New Delhi: Embarrassed by the unprecedented action of Army Chief Gen V K Singh in moving the Supreme Court over the issue of his age, the government was on Tuesday night finalising its strategy with Prime Minister Manmohan Singh consulting senior ministers.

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The government took these expected steps of filing a caveat in the Supreme Court requesting to be heard before passing any order on the writ petition filed by Gen Singh on Monday challenging the Defence Ministry's decision not to accept his position that he was born in 1951.
Defence Minister A K Antony and Law Minister Salman Khurshid held a meeting with the Prime Minister to discuss the pros and cons of the Army Chief's action. There was no official word on what the government's strategy would be.
However, there was speculation that Gen Singh may be asked to proceed on leave pending the Apex Court's view on his petition. But there was no confirmation of such a course from the Ministry of Defence.
Meanwhile, Defence Secretary Shashikant Sharma, who was in Malaysia on a two-day visit, was called back on Tuesday in view of the developments that may have taken the government by surprise.
All eyes are now on the Supreme Court even as some legal experts were of the view that Gen Singh should have approached Armed Forces Tribunal for redress of his complaint that his date of birth be taken as May 10,1951 and not as May 10,1950.
The Apex Court will be hearing on Friday a petition filed by The Grenadiers Association, Rohtak Chapter, in support of Gen Singh. It remains to be seen as to whether the court admits the petition filed by Gen Singh under Article 32 of the Constitution guaranteeing fundamental rights.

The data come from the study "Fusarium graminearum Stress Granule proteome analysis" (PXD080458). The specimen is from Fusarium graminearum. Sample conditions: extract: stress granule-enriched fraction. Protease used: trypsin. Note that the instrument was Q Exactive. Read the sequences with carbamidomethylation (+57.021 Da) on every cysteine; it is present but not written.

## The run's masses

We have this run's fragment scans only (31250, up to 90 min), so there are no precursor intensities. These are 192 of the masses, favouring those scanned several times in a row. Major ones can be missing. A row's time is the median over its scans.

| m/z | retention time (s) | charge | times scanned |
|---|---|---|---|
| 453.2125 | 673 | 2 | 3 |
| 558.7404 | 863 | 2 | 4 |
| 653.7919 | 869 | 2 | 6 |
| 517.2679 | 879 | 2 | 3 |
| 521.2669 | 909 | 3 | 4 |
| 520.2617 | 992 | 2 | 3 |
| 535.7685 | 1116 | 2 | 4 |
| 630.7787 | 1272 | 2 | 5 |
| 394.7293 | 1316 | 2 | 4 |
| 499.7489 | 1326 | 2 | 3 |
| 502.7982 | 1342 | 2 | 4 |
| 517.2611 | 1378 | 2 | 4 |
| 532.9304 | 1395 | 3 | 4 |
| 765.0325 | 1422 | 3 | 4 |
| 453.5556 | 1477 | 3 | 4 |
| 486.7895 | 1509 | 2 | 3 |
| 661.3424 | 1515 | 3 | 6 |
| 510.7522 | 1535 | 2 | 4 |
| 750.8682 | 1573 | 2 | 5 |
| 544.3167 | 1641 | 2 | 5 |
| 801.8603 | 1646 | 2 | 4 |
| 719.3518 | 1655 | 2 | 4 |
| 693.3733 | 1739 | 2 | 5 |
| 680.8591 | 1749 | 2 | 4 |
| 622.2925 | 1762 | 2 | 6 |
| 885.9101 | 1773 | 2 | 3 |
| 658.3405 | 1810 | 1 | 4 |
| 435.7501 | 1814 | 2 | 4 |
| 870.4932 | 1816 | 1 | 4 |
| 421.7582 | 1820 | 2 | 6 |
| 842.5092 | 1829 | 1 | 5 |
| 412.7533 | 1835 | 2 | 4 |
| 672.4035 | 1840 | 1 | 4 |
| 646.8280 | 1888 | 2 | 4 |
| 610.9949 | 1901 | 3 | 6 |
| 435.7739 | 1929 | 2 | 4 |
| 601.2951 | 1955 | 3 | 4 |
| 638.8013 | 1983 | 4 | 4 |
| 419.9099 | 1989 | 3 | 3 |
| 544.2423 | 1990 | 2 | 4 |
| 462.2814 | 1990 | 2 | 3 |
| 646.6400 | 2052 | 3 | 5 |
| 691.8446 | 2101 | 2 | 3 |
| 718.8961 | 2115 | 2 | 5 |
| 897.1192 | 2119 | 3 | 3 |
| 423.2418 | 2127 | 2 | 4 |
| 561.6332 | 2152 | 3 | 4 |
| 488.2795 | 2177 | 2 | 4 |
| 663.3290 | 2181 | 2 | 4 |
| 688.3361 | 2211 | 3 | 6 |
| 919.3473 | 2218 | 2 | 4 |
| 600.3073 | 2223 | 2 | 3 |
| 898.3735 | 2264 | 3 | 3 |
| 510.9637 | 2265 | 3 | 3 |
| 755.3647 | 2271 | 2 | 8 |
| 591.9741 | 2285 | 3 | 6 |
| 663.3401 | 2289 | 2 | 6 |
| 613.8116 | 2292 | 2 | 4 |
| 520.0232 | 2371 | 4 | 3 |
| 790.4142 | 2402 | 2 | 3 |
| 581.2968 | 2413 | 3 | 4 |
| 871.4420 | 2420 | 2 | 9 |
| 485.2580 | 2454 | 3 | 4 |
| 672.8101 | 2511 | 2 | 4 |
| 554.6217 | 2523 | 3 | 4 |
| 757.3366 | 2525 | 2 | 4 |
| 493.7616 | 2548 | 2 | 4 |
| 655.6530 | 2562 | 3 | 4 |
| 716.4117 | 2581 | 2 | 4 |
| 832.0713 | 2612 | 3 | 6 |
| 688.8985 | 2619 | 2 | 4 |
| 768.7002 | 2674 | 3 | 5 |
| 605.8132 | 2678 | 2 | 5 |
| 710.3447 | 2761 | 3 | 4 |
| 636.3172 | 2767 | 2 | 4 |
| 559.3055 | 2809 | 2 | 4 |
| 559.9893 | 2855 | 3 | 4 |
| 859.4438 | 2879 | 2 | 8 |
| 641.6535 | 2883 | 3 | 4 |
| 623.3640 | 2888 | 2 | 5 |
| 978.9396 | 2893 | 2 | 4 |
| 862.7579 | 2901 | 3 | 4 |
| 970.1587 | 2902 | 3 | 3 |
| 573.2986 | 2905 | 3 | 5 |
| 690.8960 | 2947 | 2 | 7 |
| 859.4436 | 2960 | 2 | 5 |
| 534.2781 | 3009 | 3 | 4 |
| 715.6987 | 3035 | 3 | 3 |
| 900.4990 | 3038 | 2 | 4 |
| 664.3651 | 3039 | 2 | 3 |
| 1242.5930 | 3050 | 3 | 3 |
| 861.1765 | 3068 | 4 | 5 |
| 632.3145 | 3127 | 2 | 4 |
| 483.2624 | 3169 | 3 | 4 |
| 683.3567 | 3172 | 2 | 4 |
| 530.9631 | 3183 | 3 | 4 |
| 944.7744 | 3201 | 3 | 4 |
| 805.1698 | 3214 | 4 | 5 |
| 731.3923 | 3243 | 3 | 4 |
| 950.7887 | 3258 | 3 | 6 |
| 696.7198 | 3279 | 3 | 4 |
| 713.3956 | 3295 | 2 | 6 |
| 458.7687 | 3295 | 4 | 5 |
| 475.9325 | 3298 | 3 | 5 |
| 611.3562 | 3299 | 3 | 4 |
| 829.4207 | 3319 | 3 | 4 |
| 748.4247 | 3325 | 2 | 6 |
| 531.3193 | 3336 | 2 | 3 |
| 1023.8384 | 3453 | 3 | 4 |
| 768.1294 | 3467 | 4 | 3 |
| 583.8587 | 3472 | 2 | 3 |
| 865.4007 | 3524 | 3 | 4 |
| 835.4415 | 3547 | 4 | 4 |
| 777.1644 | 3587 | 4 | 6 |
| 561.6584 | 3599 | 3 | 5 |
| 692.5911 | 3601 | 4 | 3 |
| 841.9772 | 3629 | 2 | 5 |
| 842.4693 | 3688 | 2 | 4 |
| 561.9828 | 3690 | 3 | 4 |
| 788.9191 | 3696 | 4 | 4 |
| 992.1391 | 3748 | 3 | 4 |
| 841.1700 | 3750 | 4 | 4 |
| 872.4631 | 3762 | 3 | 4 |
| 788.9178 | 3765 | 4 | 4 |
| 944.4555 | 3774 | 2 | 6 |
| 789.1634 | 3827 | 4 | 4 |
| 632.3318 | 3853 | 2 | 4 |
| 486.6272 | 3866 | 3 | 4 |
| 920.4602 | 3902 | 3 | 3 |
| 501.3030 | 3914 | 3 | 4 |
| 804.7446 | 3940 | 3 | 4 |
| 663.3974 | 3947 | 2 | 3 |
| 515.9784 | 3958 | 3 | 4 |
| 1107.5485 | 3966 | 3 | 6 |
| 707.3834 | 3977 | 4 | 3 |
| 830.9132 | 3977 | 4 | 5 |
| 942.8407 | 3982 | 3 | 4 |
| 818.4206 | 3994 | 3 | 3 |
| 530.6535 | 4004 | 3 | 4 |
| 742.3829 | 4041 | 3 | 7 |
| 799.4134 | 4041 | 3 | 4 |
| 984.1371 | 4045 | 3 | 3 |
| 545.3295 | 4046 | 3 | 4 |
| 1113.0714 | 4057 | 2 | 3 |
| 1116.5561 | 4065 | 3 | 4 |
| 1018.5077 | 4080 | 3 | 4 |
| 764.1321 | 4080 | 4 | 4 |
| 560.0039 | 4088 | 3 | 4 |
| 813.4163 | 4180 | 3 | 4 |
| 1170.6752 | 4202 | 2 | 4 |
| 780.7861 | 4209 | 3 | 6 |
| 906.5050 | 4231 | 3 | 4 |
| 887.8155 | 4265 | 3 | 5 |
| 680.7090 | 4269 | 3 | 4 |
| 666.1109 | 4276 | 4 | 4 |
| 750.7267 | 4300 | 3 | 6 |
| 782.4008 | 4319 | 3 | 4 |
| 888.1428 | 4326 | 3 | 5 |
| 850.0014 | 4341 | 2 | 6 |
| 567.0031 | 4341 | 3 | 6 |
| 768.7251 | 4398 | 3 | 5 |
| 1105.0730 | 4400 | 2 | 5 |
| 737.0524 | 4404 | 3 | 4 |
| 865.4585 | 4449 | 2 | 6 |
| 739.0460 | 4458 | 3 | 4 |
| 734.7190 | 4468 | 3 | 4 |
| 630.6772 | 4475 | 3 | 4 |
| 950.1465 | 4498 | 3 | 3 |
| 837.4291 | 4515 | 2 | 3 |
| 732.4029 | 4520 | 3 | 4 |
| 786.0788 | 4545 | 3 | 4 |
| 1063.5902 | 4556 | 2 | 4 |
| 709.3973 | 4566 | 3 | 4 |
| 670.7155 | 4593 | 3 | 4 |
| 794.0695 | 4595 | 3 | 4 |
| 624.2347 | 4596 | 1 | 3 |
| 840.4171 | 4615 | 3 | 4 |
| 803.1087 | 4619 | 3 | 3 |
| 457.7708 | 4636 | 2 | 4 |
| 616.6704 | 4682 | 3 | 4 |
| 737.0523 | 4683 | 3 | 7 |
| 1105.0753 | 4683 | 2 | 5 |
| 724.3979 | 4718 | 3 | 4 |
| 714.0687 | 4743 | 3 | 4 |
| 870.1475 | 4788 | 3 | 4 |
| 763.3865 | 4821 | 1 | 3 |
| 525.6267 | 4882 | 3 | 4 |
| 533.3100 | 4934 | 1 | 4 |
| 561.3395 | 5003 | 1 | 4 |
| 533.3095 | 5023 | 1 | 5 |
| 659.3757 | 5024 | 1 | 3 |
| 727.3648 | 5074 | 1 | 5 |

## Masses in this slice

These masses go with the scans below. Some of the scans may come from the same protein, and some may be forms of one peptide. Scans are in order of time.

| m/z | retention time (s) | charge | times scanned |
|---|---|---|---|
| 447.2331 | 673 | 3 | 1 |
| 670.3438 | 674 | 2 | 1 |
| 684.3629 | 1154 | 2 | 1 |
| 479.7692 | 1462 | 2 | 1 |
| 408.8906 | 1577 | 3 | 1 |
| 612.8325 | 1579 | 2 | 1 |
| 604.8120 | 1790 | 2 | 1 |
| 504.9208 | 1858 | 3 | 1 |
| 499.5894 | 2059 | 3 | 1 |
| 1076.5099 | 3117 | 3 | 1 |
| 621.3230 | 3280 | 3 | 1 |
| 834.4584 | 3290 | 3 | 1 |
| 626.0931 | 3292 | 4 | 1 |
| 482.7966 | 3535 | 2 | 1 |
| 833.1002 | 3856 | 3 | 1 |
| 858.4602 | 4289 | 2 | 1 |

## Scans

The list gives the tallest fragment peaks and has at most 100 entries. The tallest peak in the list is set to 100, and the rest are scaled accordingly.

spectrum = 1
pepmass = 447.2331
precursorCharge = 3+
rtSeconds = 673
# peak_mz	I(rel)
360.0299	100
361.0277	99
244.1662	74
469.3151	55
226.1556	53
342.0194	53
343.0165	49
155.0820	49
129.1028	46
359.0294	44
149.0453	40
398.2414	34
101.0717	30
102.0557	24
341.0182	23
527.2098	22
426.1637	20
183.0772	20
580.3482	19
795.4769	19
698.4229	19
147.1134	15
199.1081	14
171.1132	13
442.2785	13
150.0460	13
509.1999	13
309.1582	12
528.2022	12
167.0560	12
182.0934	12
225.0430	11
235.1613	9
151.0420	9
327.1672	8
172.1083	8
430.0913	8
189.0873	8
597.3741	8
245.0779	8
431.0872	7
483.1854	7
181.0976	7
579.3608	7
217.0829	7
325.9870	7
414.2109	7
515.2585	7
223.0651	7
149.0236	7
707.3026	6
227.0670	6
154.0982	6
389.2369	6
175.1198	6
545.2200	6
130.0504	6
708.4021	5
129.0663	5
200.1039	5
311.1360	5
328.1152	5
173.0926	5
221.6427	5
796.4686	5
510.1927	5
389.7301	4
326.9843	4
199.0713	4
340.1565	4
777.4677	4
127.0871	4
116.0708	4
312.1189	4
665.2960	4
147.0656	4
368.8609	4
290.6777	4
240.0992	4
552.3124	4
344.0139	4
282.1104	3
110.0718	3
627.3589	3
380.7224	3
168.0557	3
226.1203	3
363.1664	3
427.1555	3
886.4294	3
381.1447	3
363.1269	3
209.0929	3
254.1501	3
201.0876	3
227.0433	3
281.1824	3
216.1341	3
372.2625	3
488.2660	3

In his petition, the Army Chief is believed to have sought a direction to declare his date of birth as May 10, 1951 and for grant of all consequential reliefs and benefits.
The petition contended that the July 21, 2011 order of the Defence Ministry had set aside an order of the Adjutant General's Branch on February 25,2011 that recognised his date of birth as May 10, 1951.
The petition held that it was an ex parte decision of the Ministry in violation of principles of natural justice on the opinion given by the Attorney General.
Gen Singh claimed that the Defence Ministry unilaterally, on the Attorney General's advice, treated February 25 order as null and void.
Advocate Prabhjit Jauhar, who is one of the lawyers for Singh, said the General has argued that the Law Ministry had also given a similar opinion on February 14,2011.
Congress sources, meanwhile, said the government had gone the extra mile to placate the Army Chief and had obtained three opinions from legal experts including twice from the Attorney General on his age issue.
The exercise of taking the three opinions was "only to satisfy" Gen Singh and persuade him against going to the Court, they said.
Government was "helpless" in the matter as the three opinions went against the Army Chief, the sources said adding that in order to defuse the issue, back channel talks were also held with Gen Singh and "this must have been accompanied by some other offer".
Rules and regulations require that the age issue needed to be raised by an officer much before his retirement and matters do not help if they are brought to the fore just before superannuation, they said.
What had compounded the matter was that while two of the records about the date of birth cited by the Army Chief were in his favour, one was against and there was confusion about the fourth, the sources claimed.
The government also apprehended that officers junior to Gen Singh in the line of succession could go to Court if the Army Chief's contention had been accepted even after three opinions had gone against him, they said.